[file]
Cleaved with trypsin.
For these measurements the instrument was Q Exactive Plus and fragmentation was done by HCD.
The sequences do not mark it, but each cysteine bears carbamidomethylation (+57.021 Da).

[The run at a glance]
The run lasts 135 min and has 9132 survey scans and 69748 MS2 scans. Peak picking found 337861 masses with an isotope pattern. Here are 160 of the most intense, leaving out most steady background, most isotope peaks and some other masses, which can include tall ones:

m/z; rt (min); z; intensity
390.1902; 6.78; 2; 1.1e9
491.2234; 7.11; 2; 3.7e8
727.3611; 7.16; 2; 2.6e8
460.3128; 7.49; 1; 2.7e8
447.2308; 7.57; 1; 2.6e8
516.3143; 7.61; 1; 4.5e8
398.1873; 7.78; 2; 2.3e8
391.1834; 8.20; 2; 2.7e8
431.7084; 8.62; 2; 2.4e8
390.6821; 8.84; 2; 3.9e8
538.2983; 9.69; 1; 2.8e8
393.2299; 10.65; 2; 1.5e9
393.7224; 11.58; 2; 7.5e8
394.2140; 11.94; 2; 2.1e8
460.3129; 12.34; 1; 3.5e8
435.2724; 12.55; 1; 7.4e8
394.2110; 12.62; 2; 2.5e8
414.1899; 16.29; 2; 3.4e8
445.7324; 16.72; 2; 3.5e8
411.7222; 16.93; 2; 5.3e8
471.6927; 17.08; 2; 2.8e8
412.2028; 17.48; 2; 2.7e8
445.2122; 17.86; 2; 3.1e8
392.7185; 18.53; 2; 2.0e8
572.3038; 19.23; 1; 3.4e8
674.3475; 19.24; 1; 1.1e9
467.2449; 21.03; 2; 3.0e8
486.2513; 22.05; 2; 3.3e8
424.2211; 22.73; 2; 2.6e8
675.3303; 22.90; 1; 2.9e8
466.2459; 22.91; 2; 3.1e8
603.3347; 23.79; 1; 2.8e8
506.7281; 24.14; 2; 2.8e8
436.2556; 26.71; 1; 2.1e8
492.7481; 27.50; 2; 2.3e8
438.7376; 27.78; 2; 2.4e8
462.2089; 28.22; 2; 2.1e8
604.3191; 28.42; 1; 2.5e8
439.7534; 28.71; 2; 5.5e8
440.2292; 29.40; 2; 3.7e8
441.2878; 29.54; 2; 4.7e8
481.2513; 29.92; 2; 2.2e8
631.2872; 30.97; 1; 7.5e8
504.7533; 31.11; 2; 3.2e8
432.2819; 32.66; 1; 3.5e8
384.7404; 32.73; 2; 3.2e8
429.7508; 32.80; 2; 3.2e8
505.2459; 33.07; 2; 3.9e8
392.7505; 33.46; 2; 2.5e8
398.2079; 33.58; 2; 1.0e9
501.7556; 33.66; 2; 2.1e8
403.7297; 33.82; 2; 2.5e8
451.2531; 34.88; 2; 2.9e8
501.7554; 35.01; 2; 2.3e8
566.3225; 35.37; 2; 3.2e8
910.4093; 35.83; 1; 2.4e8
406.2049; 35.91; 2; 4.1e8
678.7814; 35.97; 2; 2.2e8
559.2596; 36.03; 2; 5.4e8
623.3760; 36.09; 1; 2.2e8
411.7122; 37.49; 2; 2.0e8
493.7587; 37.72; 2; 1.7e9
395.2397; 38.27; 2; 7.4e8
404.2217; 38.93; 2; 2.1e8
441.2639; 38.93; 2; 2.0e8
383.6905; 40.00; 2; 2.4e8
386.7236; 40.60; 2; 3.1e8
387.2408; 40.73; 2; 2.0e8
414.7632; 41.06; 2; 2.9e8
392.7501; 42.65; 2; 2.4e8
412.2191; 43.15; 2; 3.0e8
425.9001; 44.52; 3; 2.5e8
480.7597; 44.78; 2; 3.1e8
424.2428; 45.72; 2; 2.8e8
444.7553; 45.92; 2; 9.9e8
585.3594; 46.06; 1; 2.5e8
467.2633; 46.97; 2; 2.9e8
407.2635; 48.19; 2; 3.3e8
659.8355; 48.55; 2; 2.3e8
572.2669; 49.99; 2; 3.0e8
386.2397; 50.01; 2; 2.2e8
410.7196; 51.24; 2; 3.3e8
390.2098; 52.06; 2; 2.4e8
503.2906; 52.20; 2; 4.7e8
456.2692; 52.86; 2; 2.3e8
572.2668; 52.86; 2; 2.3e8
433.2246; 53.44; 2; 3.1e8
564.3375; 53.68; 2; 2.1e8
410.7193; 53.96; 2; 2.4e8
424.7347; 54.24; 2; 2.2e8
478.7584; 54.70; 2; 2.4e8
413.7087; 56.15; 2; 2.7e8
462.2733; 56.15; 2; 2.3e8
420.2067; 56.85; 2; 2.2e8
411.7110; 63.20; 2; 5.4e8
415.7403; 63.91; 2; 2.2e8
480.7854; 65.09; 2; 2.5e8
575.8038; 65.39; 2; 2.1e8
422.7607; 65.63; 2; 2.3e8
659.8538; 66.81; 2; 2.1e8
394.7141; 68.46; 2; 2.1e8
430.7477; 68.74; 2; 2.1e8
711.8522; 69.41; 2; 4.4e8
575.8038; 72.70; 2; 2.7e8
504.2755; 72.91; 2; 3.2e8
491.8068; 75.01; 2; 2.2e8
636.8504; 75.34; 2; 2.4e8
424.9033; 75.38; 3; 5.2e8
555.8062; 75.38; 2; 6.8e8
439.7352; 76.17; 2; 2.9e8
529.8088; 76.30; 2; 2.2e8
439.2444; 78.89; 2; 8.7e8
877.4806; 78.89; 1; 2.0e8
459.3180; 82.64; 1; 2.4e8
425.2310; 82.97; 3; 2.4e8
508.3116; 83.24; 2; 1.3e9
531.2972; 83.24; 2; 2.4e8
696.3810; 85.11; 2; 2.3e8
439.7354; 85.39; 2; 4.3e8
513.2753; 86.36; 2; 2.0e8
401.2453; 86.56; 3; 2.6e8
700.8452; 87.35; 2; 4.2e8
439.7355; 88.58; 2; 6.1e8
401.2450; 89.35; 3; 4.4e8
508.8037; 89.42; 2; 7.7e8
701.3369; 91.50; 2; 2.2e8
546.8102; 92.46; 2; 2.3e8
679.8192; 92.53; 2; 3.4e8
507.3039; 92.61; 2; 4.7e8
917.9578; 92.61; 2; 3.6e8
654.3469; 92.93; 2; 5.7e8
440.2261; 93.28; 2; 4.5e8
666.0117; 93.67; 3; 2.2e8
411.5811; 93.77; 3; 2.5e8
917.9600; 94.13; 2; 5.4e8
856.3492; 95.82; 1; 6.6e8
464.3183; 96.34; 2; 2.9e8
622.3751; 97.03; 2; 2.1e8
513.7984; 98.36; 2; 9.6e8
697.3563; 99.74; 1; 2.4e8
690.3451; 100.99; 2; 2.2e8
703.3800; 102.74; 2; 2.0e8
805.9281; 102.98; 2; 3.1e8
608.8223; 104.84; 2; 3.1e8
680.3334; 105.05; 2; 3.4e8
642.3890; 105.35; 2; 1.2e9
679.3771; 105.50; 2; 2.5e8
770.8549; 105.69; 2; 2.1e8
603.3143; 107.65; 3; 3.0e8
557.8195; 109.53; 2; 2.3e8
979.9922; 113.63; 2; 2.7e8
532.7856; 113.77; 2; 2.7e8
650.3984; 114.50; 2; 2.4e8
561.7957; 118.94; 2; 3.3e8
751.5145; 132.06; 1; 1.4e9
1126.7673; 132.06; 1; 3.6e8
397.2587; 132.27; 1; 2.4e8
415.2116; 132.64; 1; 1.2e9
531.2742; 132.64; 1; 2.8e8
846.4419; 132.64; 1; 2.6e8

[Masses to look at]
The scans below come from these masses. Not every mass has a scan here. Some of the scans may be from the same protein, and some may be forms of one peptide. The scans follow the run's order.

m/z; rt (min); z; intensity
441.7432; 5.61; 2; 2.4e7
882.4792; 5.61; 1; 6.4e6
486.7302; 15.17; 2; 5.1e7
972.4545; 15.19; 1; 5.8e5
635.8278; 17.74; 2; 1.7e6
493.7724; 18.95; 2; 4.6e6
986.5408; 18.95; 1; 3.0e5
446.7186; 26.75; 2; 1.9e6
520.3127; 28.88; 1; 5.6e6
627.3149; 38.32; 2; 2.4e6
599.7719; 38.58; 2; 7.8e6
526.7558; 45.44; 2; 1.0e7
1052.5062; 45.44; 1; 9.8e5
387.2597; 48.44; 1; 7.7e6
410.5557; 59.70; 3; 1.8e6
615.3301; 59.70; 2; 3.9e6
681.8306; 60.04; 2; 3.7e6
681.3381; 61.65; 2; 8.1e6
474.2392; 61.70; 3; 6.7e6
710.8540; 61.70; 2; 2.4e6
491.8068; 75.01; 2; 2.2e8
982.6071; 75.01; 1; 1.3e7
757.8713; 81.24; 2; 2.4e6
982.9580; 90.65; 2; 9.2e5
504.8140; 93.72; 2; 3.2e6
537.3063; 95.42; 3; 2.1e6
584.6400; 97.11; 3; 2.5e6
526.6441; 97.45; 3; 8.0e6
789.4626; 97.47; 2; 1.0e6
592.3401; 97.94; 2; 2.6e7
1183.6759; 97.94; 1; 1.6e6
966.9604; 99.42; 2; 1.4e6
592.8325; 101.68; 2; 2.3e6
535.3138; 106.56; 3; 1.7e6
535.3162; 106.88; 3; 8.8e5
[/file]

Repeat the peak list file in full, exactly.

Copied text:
Cleaved with trypsin.
For these measurements the instrument was Q Exactive Plus and fragmentation was done by HCD.
The sequences do not mark it, but each cysteine bears carbamidomethylation (+57.021 Da).

[The run at a glance]
The run lasts 135 min and has 9132 survey scans and 69748 MS2 scans. Peak picking found 337861 masses with an isotope pattern. Here are 160 of the most intense, leaving out most steady background, most isotope peaks and some other masses, which can include tall ones:

m/z; rt (min); z; intensity
390.1902; 6.78; 2; 1.1e9
491.2234; 7.11; 2; 3.7e8
727.3611; 7.16; 2; 2.6e8
460.3128; 7.49; 1; 2.7e8
447.2308; 7.57; 1; 2.6e8
516.3143; 7.61; 1; 4.5e8
398.1873; 7.78; 2; 2.3e8
391.1834; 8.20; 2; 2.7e8
431.7084; 8.62; 2; 2.4e8
390.6821; 8.84; 2; 3.9e8
538.2983; 9.69; 1; 2.8e8
393.2299; 10.65; 2; 1.5e9
393.7224; 11.58; 2; 7.5e8
394.2140; 11.94; 2; 2.1e8
460.3129; 12.34; 1; 3.5e8
435.2724; 12.55; 1; 7.4e8
394.2110; 12.62; 2; 2.5e8
414.1899; 16.29; 2; 3.4e8
445.7324; 16.72; 2; 3.5e8
411.7222; 16.93; 2; 5.3e8
471.6927; 17.08; 2; 2.8e8
412.2028; 17.48; 2; 2.7e8
445.2122; 17.86; 2; 3.1e8
392.7185; 18.53; 2; 2.0e8
572.3038; 19.23; 1; 3.4e8
674.3475; 19.24; 1; 1.1e9
467.2449; 21.03; 2; 3.0e8
486.2513; 22.05; 2; 3.3e8
424.2211; 22.73; 2; 2.6e8
675.3303; 22.90; 1; 2.9e8
466.2459; 22.91; 2; 3.1e8
603.3347; 23.79; 1; 2.8e8
506.7281; 24.14; 2; 2.8e8
436.2556; 26.71; 1; 2.1e8
492.7481; 27.50; 2; 2.3e8
438.7376; 27.78; 2; 2.4e8
462.2089; 28.22; 2; 2.1e8
604.3191; 28.42; 1; 2.5e8
439.7534; 28.71; 2; 5.5e8
440.2292; 29.40; 2; 3.7e8
441.2878; 29.54; 2; 4.7e8
481.2513; 29.92; 2; 2.2e8
631.2872; 30.97; 1; 7.5e8
504.7533; 31.11; 2; 3.2e8
432.2819; 32.66; 1; 3.5e8
384.7404; 32.73; 2; 3.2e8
429.7508; 32.80; 2; 3.2e8
505.2459; 33.07; 2; 3.9e8
392.7505; 33.46; 2; 2.5e8
398.2079; 33.58; 2; 1.0e9
501.7556; 33.66; 2; 2.1e8
403.7297; 33.82; 2; 2.5e8
451.2531; 34.88; 2; 2.9e8
501.7554; 35.01; 2; 2.3e8
566.3225; 35.37; 2; 3.2e8
910.4093; 35.83; 1; 2.4e8
406.2049; 35.91; 2; 4.1e8
678.7814; 35.97; 2; 2.2e8
559.2596; 36.03; 2; 5.4e8
623.3760; 36.09; 1; 2.2e8
411.7122; 37.49; 2; 2.0e8
493.7587; 37.72; 2; 1.7e9
395.2397; 38.27; 2; 7.4e8
404.2217; 38.93; 2; 2.1e8
441.2639; 38.93; 2; 2.0e8
383.6905; 40.00; 2; 2.4e8
386.7236; 40.60; 2; 3.1e8
387.2408; 40.73; 2; 2.0e8
414.7632; 41.06; 2; 2.9e8
392.7501; 42.65; 2; 2.4e8
412.2191; 43.15; 2; 3.0e8
425.9001; 44.52; 3; 2.5e8
480.7597; 44.78; 2; 3.1e8
424.2428; 45.72; 2; 2.8e8
444.7553; 45.92; 2; 9.9e8
585.3594; 46.06; 1; 2.5e8
467.2633; 46.97; 2; 2.9e8
407.2635; 48.19; 2; 3.3e8
659.8355; 48.55; 2; 2.3e8
572.2669; 49.99; 2; 3.0e8
386.2397; 50.01; 2; 2.2e8
410.7196; 51.24; 2; 3.3e8
390.2098; 52.06; 2; 2.4e8
503.2906; 52.20; 2; 4.7e8
456.2692; 52.86; 2; 2.3e8
572.2668; 52.86; 2; 2.3e8
433.2246; 53.44; 2; 3.1e8
564.3375; 53.68; 2; 2.1e8
410.7193; 53.96; 2; 2.4e8
424.7347; 54.24; 2; 2.2e8
478.7584; 54.70; 2; 2.4e8
413.7087; 56.15; 2; 2.7e8
462.2733; 56.15; 2; 2.3e8
420.2067; 56.85; 2; 2.2e8
411.7110; 63.20; 2; 5.4e8
415.7403; 63.91; 2; 2.2e8
480.7854; 65.09; 2; 2.5e8
575.8038; 65.39; 2; 2.1e8
422.7607; 65.63; 2; 2.3e8
659.8538; 66.81; 2; 2.1e8
394.7141; 68.46; 2; 2.1e8
430.7477; 68.74; 2; 2.1e8
711.8522; 69.41; 2; 4.4e8
575.8038; 72.70; 2; 2.7e8
504.2755; 72.91; 2; 3.2e8
491.8068; 75.01; 2; 2.2e8
636.8504; 75.34; 2; 2.4e8
424.9033; 75.38; 3; 5.2e8
555.8062; 75.38; 2; 6.8e8
439.7352; 76.17; 2; 2.9e8
529.8088; 76.30; 2; 2.2e8
439.2444; 78.89; 2; 8.7e8
877.4806; 78.89; 1; 2.0e8
459.3180; 82.64; 1; 2.4e8
425.2310; 82.97; 3; 2.4e8
508.3116; 83.24; 2; 1.3e9
531.2972; 83.24; 2; 2.4e8
696.3810; 85.11; 2; 2.3e8
439.7354; 85.39; 2; 4.3e8
513.2753; 86.36; 2; 2.0e8
401.2453; 86.56; 3; 2.6e8
700.8452; 87.35; 2; 4.2e8
439.7355; 88.58; 2; 6.1e8
401.2450; 89.35; 3; 4.4e8
508.8037; 89.42; 2; 7.7e8
701.3369; 91.50; 2; 2.2e8
546.8102; 92.46; 2; 2.3e8
679.8192; 92.53; 2; 3.4e8
507.3039; 92.61; 2; 4.7e8
917.9578; 92.61; 2; 3.6e8
654.3469; 92.93; 2; 5.7e8
440.2261; 93.28; 2; 4.5e8
666.0117; 93.67; 3; 2.2e8
411.5811; 93.77; 3; 2.5e8
917.9600; 94.13; 2; 5.4e8
856.3492; 95.82; 1; 6.6e8
464.3183; 96.34; 2; 2.9e8
622.3751; 97.03; 2; 2.1e8
513.7984; 98.36; 2; 9.6e8
697.3563; 99.74; 1; 2.4e8
690.3451; 100.99; 2; 2.2e8
703.3800; 102.74; 2; 2.0e8
805.9281; 102.98; 2; 3.1e8
608.8223; 104.84; 2; 3.1e8
680.3334; 105.05; 2; 3.4e8
642.3890; 105.35; 2; 1.2e9
679.3771; 105.50; 2; 2.5e8
770.8549; 105.69; 2; 2.1e8
603.3143; 107.65; 3; 3.0e8
557.8195; 109.53; 2; 2.3e8
979.9922; 113.63; 2; 2.7e8
532.7856; 113.77; 2; 2.7e8
650.3984; 114.50; 2; 2.4e8
561.7957; 118.94; 2; 3.3e8
751.5145; 132.06; 1; 1.4e9
1126.7673; 132.06; 1; 3.6e8
397.2587; 132.27; 1; 2.4e8
415.2116; 132.64; 1; 1.2e9
531.2742; 132.64; 1; 2.8e8
846.4419; 132.64; 1; 2.6e8

[Masses to look at]
The scans below come from these masses. Not every mass has a scan here. Some of the scans may be from the same protein, and some may be forms of one peptide. The scans follow the run's order.

m/z; rt (min); z; intensity
441.7432; 5.61; 2; 2.4e7
882.4792; 5.61; 1; 6.4e6
486.7302; 15.17; 2; 5.1e7
972.4545; 15.19; 1; 5.8e5
635.8278; 17.74; 2; 1.7e6
493.7724; 18.95; 2; 4.6e6
986.5408; 18.95; 1; 3.0e5
446.7186; 26.75; 2; 1.9e6
520.3127; 28.88; 1; 5.6e6
627.3149; 38.32; 2; 2.4e6
599.7719; 38.58; 2; 7.8e6
526.7558; 45.44; 2; 1.0e7
1052.5062; 45.44; 1; 9.8e5
387.2597; 48.44; 1; 7.7e6
410.5557; 59.70; 3; 1.8e6
615.3301; 59.70; 2; 3.9e6
681.8306; 60.04; 2; 3.7e6
681.3381; 61.65; 2; 8.1e6
474.2392; 61.70; 3; 6.7e6
710.8540; 61.70; 2; 2.4e6
491.8068; 75.01; 2; 2.2e8
982.6071; 75.01; 1; 1.3e7
757.8713; 81.24; 2; 2.4e6
982.9580; 90.65; 2; 9.2e5
504.8140; 93.72; 2; 3.2e6
537.3063; 95.42; 3; 2.1e6
584.6400; 97.11; 3; 2.5e6
526.6441; 97.45; 3; 8.0e6
789.4626; 97.47; 2; 1.0e6
592.3401; 97.94; 2; 2.6e7
1183.6759; 97.94; 1; 1.6e6
966.9604; 99.42; 2; 1.4e6
592.8325; 101.68; 2; 2.3e6
535.3138; 106.56; 3; 1.7e6
535.3162; 106.88; 3; 8.8e5